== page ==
The “alternative” to this more instinctual and natural process of shooting, reviewing, and learning what feels right from your own body of work seems to revolve around the use of something like a grid to see what parts of a frame line up. Part of my reason for writing this article came from seeing a series of images analyzing the work of great photographers which used gridline overlays to show how well these photographers’ works fit these constraints.

The issue I have with this method of studying work is that there is almost never a scenario outside of staged scenes and situations where the majority of these grids would ever be on that photographer’s mind. Many cameras have some kind of thirds/ninths grids and some film cameras have interchangeable Fresnel screens offering other options, but aside from these basic options, I’m not aware of any options for some of the more complex grids I’ve seen used in analysis.

On top of this, I think there are very few images if any that are only good because of the rule they follow. In my opinion, a photograph that really justifies its existence would be good even if it followed no artistic/visual guidelines. Any aesthetic merit is just the icing on top of what ought to be an inherently interesting cake.

For any kind of “analysis”, these grids placed after the fact are entirely arbitrary and not a system worth taking seriously as a learning tool. The photographs accompanying this article are examples of some of my photographs where the grid sort-of-but-doesn’t really line up to show that if you try hard enough you can probably find something that fits, but well-composed work doesn’t just naturally conform to these shapes. And if you look hard enough, you can make anything feel like it makes some kind of sense within a pattern.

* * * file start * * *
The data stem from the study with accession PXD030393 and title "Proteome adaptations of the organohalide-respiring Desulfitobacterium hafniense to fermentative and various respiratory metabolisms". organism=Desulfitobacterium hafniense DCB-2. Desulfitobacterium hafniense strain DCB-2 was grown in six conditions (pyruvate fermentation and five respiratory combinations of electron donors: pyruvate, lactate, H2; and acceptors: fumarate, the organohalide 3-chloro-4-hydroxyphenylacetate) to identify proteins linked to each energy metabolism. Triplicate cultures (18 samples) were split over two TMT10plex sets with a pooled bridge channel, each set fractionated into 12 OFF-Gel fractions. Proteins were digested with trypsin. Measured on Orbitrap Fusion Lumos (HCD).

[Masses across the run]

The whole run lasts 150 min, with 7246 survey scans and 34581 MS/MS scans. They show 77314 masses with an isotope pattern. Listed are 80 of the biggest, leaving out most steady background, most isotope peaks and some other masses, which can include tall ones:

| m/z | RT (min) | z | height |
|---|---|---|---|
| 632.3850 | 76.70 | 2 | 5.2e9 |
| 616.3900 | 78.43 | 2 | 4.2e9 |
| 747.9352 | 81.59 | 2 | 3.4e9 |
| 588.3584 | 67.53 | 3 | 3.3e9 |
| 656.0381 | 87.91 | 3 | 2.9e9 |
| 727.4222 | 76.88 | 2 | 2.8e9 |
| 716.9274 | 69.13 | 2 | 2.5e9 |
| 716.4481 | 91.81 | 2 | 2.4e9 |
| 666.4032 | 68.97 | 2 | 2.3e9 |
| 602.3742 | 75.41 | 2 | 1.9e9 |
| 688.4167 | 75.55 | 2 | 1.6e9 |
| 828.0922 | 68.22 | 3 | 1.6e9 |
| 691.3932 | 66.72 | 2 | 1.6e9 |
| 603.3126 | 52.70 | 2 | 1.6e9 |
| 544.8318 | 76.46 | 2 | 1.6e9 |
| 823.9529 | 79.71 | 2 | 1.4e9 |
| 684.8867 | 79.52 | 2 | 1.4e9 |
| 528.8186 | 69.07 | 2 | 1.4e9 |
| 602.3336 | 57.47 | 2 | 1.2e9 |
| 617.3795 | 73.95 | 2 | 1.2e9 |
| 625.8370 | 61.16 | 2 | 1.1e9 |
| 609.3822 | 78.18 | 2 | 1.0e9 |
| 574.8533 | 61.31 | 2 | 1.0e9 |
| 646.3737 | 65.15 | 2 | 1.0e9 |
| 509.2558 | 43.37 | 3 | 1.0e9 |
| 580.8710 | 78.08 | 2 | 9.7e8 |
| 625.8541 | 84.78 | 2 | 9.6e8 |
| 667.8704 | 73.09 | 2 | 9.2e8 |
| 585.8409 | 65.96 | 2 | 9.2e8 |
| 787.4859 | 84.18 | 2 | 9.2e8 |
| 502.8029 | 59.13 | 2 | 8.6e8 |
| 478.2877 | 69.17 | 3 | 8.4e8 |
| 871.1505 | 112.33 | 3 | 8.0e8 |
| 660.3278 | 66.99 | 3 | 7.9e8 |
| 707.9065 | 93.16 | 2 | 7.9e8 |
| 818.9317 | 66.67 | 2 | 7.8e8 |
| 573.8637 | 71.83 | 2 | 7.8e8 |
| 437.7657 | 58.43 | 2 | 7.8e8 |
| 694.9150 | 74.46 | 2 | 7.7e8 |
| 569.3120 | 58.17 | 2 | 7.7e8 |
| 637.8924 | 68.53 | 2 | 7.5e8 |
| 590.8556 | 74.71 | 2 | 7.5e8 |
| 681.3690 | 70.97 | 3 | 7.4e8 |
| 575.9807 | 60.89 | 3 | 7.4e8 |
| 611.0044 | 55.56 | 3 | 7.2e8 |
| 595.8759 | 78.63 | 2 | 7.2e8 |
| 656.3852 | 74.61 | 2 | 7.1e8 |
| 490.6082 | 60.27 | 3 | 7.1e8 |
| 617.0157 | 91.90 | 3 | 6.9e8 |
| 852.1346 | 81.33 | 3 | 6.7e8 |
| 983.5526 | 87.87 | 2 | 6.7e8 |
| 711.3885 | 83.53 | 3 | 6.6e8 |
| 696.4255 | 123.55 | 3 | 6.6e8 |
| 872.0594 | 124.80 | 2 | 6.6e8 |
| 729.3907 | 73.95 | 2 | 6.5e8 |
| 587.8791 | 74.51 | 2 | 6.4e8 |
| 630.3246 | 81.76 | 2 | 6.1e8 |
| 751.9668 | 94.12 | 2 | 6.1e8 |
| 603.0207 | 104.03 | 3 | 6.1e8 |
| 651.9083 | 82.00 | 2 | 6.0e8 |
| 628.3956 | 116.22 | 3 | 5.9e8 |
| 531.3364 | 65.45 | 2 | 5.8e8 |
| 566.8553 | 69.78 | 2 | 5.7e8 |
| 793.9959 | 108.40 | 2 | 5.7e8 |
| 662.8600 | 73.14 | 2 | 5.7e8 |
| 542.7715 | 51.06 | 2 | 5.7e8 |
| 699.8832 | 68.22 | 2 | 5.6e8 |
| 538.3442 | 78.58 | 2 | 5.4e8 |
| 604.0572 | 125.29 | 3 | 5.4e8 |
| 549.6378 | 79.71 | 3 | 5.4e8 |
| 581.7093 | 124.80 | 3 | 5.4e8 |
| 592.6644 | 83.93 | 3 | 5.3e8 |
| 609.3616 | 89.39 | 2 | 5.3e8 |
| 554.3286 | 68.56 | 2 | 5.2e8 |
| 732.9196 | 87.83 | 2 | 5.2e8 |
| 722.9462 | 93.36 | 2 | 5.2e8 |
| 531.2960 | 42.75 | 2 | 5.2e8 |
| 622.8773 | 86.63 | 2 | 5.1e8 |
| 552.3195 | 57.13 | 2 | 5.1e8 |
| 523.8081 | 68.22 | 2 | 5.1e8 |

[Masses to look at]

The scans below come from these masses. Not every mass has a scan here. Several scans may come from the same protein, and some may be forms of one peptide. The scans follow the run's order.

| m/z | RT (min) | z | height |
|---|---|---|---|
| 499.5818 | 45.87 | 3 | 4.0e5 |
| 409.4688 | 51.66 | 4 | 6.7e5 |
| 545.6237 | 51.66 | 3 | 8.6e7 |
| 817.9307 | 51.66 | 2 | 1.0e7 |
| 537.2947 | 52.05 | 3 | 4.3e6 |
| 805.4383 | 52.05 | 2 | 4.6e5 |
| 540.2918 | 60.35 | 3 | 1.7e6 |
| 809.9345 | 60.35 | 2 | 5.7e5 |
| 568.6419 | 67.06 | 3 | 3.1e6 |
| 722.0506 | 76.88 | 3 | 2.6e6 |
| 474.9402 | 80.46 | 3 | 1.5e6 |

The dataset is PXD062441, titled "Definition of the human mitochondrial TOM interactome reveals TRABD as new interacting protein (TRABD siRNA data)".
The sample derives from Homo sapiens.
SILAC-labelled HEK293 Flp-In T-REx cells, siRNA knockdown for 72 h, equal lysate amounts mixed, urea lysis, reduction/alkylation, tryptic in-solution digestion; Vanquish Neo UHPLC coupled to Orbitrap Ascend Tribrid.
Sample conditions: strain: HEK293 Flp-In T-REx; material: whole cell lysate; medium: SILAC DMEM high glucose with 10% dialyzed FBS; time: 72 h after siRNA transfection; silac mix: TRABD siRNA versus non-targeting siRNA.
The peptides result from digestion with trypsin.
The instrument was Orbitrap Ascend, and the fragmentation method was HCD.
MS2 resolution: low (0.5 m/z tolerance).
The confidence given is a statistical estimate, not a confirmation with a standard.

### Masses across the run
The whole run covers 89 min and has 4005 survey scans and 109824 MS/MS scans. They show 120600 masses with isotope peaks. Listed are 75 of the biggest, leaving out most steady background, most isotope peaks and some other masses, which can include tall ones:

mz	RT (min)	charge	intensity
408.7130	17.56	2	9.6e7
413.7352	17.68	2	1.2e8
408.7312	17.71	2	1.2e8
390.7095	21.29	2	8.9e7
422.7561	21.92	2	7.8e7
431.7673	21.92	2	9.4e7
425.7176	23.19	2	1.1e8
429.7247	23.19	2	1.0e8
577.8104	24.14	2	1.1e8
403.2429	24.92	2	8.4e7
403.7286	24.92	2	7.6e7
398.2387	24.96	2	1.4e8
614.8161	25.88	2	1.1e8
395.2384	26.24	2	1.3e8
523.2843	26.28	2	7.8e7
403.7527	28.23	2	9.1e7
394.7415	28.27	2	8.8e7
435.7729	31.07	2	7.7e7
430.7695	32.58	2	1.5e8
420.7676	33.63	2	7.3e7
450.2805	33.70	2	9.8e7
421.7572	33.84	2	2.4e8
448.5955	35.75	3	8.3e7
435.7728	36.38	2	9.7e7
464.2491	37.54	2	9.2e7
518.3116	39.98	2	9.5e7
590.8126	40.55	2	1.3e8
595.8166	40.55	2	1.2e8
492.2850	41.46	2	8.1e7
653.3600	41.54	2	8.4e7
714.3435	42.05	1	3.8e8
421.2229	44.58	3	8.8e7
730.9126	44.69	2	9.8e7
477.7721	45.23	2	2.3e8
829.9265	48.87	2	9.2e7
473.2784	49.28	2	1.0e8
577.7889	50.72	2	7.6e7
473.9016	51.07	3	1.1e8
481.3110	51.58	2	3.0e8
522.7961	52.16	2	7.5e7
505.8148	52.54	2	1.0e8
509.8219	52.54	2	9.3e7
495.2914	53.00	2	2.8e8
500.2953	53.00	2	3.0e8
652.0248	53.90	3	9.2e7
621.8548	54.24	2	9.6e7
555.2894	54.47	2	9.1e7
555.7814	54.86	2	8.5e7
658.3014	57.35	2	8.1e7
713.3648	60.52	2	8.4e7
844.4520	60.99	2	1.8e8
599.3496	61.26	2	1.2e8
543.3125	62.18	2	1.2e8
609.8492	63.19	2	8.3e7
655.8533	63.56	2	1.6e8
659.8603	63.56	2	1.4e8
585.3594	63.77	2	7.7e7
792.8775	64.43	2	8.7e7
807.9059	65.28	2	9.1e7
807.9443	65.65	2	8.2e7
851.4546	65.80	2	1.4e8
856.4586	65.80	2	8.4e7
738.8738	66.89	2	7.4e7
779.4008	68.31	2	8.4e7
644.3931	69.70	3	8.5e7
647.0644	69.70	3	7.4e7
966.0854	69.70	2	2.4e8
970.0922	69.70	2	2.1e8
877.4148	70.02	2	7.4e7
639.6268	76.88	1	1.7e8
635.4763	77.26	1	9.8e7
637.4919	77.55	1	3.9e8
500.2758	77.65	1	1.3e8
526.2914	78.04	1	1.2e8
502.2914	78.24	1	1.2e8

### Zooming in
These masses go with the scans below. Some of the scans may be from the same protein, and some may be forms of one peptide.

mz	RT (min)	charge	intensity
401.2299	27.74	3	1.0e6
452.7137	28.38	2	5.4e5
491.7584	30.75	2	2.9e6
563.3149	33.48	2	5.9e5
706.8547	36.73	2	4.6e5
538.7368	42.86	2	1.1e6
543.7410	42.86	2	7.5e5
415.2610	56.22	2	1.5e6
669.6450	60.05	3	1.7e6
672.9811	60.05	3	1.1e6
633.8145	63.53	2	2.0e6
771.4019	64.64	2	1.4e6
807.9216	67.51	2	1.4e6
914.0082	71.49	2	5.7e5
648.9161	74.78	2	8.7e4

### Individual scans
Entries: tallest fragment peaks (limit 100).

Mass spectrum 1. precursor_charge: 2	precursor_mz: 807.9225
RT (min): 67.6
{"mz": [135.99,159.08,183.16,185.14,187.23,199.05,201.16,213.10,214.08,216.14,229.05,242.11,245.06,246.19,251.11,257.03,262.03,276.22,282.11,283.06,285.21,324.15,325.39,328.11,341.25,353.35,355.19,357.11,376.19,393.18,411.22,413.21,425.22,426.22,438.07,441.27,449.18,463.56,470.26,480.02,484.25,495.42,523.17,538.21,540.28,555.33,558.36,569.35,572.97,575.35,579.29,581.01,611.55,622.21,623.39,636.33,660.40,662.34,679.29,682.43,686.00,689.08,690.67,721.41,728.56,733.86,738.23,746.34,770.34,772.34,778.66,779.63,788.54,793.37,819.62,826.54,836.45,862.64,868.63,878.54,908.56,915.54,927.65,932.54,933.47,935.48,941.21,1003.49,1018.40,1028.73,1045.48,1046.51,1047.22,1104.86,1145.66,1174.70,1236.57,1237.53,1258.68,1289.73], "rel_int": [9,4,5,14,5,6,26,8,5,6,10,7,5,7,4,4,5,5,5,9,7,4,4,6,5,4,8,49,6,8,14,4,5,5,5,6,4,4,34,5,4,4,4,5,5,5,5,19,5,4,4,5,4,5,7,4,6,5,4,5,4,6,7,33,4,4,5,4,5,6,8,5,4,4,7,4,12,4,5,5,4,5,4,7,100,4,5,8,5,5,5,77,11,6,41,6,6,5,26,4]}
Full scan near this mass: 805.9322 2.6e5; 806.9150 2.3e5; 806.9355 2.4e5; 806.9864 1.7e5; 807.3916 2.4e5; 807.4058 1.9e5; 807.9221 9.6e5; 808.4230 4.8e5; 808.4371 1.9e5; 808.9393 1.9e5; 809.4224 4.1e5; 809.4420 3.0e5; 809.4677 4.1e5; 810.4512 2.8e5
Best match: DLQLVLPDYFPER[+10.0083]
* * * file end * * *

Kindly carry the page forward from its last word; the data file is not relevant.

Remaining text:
If gridline “analysis” demonstrates anything, it is how what fits naturally to many photographers’ eyes are similar and reflective of ideas found in nature or classical art — that these ideals themselves may be worth studying to discover why we gravitate to similar shapes.

Instead, it’s a more forceful process of shoehorning these ideas into places they were never intended to be, and then lauding that this was the artists’ intention the entire time. Realistically these grids can be placed over most images and line up with something eventually; if it doesn’t work with one grid, just try another until it clicks.

I truly doubt that any photographer went out with a grid overlaid on their camera and then searched for things that would fit inside that grid and produced a masterpiece as a result of that workflow. Artists feel out a balance within constraints and produce visuals that make sense. Basing compositions around your own compromises between values, working despite the situation, timing, gear, and other limitations, and still managing to produce something impactful is not something that can easily reduce down to a formula that can be as generally followed as a simple grid.

This endless series of absolutely subjective and constantly fluctuating micro-decisions… that’s where the vision of the artist is revealed. If the only elements to work with are a single black mark on an otherwise plain white canvas, it will be these values and decisions that allow the artist to position that mark anywhere. Any guidelines mean a predetermined result: someone else’s work; a repeatable formula; overdone outcomes.

About the author: Simon King is a London based photographer and photojournalist, currently working on a number of long-term documentary and street photography projects. The opinions expressed in this article are solely those of the author. You can follow his work on Instagram. Simon also teaches a short course in Street Photography at UAL, which can be read about here.